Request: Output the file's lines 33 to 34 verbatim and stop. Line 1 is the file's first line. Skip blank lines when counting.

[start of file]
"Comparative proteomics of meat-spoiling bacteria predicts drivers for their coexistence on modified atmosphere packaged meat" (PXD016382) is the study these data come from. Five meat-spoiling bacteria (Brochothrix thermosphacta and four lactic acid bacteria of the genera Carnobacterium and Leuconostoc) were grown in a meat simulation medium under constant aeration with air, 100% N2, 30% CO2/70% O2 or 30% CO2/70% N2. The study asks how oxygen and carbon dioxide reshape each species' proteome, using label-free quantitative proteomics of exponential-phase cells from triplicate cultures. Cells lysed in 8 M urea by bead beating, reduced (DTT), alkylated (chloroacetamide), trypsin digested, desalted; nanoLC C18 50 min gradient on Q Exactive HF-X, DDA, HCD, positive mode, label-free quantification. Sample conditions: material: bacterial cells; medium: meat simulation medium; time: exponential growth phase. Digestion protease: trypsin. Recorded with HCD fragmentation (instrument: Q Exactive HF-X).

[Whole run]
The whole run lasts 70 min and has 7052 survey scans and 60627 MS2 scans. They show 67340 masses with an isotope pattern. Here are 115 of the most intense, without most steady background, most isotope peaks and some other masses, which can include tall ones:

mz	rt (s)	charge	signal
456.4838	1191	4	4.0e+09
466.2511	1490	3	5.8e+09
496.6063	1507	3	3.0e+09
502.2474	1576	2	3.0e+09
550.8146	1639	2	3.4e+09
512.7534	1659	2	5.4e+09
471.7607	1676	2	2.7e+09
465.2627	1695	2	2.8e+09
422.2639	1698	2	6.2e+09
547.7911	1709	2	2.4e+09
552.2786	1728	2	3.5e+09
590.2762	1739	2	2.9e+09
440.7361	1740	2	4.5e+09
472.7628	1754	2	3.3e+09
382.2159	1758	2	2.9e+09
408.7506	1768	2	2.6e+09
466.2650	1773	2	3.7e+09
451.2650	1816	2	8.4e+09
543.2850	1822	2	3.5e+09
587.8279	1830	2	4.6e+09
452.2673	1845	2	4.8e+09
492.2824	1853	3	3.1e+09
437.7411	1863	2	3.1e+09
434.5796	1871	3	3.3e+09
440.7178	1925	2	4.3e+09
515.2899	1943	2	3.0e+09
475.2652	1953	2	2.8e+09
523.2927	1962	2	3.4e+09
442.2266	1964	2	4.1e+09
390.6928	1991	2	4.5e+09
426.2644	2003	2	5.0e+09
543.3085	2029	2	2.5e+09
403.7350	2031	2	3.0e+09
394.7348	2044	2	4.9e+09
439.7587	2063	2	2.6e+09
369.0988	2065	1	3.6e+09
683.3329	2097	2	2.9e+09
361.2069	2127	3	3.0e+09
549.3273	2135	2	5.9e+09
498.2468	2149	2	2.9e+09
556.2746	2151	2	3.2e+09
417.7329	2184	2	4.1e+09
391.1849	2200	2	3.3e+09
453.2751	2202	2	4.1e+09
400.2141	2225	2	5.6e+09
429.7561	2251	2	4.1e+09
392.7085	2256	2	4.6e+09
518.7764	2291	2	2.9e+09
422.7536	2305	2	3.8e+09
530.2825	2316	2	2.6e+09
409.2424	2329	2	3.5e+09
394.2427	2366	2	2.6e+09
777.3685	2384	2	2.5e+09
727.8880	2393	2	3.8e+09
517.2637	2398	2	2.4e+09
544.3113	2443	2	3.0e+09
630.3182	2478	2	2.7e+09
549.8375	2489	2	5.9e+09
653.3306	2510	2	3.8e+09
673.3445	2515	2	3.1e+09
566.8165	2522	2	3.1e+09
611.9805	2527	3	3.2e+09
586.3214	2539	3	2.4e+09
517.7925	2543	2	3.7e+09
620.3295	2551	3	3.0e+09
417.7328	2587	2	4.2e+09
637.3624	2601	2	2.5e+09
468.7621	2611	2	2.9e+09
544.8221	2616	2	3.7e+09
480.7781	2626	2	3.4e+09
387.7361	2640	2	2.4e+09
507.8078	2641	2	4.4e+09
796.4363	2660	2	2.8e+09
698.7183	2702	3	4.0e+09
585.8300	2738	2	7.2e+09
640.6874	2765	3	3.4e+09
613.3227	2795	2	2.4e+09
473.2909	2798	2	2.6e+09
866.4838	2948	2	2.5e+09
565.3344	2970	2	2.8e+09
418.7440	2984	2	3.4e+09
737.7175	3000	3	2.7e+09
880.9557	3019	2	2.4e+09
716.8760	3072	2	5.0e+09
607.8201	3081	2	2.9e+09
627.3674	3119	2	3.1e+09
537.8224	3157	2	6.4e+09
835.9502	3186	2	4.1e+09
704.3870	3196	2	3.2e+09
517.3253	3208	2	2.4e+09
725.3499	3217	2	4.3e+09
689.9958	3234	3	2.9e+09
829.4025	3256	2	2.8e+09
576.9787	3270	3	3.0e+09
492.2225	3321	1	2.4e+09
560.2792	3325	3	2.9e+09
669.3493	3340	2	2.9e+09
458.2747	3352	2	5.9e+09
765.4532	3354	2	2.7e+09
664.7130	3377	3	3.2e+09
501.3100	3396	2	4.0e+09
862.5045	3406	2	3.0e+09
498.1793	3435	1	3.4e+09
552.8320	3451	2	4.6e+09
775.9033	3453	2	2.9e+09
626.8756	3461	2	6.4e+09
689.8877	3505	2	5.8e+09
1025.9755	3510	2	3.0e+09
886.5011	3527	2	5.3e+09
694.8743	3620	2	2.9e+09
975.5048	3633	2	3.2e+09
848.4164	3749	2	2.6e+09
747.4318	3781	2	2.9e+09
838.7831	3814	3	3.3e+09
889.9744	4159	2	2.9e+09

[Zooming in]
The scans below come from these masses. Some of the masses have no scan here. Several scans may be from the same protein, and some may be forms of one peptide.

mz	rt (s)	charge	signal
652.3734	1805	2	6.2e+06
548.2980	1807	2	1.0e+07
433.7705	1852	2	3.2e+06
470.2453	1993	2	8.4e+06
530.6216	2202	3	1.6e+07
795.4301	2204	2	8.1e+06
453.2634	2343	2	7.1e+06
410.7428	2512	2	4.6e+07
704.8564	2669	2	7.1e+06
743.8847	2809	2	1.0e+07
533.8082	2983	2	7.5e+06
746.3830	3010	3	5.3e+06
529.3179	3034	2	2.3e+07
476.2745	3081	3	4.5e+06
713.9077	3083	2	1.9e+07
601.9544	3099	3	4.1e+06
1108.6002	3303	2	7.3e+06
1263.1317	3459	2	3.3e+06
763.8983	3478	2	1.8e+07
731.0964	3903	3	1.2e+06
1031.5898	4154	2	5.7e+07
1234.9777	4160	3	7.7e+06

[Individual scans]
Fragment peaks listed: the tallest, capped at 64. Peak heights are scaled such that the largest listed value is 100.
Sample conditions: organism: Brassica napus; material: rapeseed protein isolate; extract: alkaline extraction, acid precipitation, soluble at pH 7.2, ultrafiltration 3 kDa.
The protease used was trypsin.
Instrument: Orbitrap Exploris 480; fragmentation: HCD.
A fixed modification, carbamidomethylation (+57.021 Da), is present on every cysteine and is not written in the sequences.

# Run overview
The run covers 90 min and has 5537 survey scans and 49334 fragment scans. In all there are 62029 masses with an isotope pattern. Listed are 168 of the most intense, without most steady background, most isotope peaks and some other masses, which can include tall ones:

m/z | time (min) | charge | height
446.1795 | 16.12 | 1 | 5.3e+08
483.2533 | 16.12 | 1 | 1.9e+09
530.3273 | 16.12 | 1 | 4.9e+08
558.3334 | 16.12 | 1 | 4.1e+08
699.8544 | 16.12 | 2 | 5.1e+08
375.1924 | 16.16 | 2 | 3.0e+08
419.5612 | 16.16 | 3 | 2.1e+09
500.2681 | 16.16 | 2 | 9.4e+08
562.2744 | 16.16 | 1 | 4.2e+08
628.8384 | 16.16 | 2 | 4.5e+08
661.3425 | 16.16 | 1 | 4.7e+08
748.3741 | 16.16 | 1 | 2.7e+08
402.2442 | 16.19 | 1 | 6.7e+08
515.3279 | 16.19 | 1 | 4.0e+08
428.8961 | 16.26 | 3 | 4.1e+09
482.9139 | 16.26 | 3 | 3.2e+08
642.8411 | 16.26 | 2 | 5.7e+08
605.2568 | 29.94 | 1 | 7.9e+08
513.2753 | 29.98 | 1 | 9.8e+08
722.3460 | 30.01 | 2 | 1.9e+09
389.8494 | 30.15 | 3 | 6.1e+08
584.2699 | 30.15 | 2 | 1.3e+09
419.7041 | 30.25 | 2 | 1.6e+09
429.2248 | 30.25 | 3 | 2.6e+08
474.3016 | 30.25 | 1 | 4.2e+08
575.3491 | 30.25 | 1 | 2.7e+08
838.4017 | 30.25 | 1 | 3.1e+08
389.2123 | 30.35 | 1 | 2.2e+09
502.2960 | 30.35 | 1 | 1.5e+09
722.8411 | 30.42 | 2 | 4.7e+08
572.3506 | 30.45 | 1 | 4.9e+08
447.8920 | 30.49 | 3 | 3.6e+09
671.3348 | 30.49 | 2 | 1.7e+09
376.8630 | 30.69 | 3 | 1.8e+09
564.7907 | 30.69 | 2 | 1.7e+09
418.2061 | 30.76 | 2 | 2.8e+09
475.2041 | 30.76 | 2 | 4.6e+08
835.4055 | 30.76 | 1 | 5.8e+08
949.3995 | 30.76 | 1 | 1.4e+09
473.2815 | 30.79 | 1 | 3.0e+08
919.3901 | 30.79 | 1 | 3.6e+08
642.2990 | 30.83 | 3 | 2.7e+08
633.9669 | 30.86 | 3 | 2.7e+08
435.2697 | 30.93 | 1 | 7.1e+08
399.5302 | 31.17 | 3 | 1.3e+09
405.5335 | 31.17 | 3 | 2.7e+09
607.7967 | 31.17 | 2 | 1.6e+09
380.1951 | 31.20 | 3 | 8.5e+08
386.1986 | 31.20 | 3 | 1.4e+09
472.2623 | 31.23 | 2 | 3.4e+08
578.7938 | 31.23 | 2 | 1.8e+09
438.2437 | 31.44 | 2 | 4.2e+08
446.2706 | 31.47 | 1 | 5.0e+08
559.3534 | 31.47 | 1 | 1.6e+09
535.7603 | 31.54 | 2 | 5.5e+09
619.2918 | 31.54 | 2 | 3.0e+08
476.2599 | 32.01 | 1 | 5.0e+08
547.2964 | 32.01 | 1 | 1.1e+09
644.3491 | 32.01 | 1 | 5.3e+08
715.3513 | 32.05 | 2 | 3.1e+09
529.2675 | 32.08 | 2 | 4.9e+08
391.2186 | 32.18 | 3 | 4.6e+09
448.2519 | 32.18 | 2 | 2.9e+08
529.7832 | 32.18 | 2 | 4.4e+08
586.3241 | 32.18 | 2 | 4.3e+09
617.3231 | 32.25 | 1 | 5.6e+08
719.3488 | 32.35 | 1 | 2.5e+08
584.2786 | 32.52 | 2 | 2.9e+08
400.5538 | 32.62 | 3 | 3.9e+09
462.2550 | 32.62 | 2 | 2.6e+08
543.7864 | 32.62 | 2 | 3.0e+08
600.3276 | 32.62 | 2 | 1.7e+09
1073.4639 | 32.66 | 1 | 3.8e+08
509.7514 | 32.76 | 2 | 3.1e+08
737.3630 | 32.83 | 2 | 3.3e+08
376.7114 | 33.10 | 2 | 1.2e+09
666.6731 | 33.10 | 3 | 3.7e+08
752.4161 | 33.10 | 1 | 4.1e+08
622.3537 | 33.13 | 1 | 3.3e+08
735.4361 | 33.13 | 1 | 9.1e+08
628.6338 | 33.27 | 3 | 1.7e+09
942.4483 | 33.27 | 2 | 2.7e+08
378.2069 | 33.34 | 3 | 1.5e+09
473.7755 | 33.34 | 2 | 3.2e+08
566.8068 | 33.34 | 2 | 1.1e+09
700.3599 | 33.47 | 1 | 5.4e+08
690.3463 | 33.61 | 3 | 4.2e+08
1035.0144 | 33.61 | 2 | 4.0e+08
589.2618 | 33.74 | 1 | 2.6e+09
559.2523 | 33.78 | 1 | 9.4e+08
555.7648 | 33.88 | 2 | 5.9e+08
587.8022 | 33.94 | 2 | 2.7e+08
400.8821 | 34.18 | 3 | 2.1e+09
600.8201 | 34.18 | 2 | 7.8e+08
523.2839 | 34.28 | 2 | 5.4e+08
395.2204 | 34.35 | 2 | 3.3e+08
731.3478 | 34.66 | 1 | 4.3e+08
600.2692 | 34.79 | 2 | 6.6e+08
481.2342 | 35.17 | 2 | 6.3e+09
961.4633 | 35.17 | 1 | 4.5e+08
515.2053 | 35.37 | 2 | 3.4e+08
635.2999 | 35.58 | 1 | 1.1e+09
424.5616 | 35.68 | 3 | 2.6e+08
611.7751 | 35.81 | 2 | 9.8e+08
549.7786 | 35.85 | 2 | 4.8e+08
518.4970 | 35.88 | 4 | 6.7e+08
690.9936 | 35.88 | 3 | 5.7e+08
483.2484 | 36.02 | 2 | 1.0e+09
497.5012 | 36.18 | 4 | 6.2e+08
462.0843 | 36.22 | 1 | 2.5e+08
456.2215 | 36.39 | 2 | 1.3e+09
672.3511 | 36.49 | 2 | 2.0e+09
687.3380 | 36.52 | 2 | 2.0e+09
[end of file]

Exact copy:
442.2266	1964	2	4.1e+09
390.6928	1991	2	4.5e+09